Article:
Quality of Life Questionnaire-Bronchiectasis: final psychometric analyses and determination of minimal important difference scores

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The Quality of Life-Bronchiectasis (QOL-B), a self-administered, patient-reported outcome measure assessing symptoms, functioning and health-related quality of life for patients with non-cystic fibrosis (CF) bronchiectasis, contains 37 items on 8 scales (Respiratory Symptoms, Physical, Role, Emotional and Social Functioning, Vitality, Health Perceptions and Treatment Burden).


Psychometric analyses of QOL-B V.3.0 used data from two double-blind, multicentre, randomised, placebo-controlled, phase III trials of aztreonam for inhalation solution (AZLI) in 542 patients with non-CF bronchiectasis and Gram-negative endobronchial infection.


Excellent internal consistency (Cronbach's α ≥0.70) and 2-week test-retest reliability (intraclass correlation coefficients ≥0.72) were demonstrated for each scale. Convergent validity with 6 min walk test was observed for Physical and Role Functioning scores. No floor or ceiling effects (baseline scores of 0 or 100) were found for the Respiratory Symptoms scale (primary endpoint of trials). Baseline Respiratory Symptoms scores discriminated between patients based on baseline FEV1% predicted in only one trial. The minimal important difference score for the Respiratory Symptoms scale was 8.0 points. AZLI did not show efficacy in the two phase III trials. QOL-B responsivity to treatment was assessed by examining changes from baseline QOL-B scores at study visits at which protocol-defined pulmonary exacerbations were reported. Mean Respiratory Symptoms scores decreased 14.0 and 14.2 points from baseline for placebo-treated and AZLI-treated patients with exacerbations, indicating that worsening respiratory symptoms were reflected in clinically meaningful changes in QOL-B scores.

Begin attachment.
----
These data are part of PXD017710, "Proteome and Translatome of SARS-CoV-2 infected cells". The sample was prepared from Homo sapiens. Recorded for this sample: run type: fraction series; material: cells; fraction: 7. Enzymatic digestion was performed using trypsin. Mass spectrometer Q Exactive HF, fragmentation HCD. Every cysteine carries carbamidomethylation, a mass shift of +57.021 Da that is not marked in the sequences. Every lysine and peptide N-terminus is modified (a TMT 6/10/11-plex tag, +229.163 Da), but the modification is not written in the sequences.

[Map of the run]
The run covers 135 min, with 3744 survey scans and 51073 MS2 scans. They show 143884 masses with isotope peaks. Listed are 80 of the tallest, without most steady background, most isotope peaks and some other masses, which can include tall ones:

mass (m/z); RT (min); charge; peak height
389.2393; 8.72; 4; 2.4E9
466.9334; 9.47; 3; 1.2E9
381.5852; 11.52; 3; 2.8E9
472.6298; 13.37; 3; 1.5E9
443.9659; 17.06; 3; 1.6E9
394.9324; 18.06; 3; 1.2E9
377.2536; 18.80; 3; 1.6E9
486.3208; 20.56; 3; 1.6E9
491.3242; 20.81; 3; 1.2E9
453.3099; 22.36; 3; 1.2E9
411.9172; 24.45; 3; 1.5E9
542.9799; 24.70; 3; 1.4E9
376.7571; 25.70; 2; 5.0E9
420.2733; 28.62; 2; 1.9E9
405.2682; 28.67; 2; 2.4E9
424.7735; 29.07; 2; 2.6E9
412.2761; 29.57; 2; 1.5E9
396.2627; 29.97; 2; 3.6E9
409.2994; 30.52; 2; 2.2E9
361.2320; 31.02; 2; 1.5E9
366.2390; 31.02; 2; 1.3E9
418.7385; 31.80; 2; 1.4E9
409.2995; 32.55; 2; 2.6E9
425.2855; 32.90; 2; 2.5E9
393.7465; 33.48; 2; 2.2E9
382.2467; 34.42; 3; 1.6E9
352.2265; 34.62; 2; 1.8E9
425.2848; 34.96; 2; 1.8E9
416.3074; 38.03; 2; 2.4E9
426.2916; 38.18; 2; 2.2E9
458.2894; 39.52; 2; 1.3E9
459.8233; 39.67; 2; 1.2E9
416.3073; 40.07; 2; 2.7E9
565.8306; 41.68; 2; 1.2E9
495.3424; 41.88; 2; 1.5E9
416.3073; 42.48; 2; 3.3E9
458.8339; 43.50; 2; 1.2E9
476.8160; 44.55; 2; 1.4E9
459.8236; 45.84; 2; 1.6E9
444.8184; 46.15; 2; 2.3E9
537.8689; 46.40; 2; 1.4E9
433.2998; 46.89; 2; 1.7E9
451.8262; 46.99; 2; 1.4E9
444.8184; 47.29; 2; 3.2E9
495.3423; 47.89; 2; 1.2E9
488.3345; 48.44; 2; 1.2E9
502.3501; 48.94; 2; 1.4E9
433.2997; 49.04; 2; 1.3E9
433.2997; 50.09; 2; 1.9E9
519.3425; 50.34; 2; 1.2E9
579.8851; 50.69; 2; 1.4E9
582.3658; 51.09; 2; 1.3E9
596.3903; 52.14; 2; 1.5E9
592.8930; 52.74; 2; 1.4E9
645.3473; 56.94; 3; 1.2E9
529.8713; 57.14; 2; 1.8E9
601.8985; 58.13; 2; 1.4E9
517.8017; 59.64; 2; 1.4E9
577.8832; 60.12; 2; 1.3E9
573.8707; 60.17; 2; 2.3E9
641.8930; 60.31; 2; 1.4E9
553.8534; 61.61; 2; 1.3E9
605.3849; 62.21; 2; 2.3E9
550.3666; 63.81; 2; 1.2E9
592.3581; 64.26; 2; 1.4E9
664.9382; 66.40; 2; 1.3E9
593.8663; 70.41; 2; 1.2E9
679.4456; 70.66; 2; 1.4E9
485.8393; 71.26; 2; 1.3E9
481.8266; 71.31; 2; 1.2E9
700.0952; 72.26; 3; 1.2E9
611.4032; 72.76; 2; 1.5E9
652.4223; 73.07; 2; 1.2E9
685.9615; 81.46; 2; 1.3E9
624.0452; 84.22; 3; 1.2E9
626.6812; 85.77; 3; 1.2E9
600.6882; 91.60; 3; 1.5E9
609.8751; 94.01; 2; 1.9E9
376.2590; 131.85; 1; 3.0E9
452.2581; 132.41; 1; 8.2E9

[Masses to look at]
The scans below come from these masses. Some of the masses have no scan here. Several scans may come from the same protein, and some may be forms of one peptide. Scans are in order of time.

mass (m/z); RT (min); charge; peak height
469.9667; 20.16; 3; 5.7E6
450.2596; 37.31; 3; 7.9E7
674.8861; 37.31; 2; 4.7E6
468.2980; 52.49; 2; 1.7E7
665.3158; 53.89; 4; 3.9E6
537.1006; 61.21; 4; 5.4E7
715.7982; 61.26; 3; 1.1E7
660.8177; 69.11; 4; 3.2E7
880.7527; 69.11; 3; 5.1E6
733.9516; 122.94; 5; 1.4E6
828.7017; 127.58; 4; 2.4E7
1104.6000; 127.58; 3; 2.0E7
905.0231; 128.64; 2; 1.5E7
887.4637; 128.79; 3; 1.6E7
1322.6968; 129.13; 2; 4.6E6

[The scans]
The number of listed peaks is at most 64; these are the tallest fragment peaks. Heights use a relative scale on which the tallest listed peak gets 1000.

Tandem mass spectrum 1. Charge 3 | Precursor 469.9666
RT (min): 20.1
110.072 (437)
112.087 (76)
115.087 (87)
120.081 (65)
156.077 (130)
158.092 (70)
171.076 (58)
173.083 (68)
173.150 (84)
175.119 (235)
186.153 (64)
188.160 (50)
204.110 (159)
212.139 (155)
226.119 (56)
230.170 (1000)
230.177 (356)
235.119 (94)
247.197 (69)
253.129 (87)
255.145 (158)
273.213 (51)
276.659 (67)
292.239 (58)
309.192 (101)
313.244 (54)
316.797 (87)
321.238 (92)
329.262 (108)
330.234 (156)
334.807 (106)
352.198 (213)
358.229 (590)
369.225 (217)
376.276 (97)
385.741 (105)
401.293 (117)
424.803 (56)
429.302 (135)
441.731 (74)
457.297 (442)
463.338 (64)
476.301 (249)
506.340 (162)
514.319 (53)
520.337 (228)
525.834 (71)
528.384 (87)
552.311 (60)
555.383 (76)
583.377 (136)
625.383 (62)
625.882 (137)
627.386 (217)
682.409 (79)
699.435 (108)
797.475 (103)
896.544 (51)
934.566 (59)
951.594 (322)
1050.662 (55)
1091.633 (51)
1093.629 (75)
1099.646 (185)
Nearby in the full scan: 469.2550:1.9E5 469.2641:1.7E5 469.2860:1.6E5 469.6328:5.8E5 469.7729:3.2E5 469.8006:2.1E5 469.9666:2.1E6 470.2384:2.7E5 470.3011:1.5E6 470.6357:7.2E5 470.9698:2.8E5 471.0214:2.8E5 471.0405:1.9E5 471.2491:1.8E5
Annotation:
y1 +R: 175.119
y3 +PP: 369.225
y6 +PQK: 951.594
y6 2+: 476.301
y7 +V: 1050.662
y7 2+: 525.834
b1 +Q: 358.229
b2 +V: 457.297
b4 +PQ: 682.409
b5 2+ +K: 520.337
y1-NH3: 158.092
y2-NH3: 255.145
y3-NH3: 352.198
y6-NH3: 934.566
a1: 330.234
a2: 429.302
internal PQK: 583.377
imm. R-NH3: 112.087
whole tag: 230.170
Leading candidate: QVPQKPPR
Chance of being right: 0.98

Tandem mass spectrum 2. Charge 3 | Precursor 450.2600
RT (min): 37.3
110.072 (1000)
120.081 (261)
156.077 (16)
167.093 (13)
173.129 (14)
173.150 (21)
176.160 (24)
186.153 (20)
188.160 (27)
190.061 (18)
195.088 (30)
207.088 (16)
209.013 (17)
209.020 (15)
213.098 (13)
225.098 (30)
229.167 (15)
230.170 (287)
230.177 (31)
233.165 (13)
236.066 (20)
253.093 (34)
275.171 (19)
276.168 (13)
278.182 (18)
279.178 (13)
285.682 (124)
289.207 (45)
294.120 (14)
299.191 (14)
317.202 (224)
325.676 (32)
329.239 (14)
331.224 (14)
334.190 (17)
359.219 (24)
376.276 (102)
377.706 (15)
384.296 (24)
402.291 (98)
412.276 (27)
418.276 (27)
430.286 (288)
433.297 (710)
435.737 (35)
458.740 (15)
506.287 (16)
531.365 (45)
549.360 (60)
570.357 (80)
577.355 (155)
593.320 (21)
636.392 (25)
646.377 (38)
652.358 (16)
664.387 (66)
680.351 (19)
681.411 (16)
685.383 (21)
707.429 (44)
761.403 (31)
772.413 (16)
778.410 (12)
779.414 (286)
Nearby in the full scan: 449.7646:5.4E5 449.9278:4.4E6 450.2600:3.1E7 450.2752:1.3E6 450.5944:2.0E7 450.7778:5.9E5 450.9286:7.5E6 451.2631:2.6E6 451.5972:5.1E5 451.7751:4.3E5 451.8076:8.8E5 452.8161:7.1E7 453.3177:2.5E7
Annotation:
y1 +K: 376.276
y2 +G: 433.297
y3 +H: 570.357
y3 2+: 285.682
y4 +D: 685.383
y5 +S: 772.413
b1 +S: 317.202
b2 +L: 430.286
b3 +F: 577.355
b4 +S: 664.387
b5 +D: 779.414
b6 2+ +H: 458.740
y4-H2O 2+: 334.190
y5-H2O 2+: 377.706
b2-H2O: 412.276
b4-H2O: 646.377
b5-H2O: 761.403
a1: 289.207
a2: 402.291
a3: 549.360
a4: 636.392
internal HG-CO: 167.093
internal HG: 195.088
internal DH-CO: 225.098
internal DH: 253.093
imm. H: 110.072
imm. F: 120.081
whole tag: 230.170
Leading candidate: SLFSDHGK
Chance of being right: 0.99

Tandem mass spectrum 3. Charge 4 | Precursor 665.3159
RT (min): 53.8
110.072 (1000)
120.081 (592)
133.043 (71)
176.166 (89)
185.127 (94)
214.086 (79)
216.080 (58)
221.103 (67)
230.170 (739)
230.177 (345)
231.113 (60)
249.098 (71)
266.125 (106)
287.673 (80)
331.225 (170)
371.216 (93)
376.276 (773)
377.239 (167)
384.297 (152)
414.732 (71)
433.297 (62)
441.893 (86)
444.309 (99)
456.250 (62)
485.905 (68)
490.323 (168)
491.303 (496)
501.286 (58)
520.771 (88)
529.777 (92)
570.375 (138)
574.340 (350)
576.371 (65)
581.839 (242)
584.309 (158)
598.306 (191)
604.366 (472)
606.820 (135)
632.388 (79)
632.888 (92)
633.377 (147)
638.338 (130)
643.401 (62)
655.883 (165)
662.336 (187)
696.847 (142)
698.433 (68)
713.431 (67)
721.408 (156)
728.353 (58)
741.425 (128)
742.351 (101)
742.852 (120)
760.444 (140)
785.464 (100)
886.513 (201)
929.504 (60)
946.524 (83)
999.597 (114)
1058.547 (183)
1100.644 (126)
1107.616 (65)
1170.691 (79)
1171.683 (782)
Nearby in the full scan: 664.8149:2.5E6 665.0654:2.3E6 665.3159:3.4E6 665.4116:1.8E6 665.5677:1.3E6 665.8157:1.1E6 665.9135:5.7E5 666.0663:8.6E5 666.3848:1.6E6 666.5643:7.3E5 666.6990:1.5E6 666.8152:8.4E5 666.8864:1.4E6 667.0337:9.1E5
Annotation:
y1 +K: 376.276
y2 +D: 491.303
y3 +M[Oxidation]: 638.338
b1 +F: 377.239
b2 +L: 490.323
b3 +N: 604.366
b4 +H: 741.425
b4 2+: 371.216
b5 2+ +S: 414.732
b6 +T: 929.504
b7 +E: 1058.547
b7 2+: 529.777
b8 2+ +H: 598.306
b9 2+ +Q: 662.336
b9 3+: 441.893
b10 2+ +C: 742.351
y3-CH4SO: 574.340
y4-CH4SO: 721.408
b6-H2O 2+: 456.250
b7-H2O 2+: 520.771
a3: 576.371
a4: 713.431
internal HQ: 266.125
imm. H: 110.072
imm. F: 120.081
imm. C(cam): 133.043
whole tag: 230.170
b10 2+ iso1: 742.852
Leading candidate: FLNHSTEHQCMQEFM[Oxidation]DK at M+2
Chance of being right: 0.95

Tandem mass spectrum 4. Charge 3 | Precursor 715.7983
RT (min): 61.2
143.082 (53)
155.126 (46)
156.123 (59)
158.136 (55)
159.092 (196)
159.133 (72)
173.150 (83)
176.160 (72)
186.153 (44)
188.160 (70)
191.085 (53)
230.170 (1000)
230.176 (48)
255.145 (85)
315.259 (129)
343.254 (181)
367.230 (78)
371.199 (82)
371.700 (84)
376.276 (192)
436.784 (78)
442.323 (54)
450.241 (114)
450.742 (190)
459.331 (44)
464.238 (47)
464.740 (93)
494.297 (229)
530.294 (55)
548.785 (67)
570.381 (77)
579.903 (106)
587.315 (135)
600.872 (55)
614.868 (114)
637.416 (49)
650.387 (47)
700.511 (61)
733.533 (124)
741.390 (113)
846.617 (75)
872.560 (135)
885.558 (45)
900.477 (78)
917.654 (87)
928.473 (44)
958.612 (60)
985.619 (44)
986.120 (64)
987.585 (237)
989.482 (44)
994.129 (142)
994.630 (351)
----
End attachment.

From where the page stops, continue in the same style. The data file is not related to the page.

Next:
Previously established content validity, reliability and responsivity of the QOL-B are confirmed by this final validation study. The QOL-B is available for use in clinical trials and routine clinical practice.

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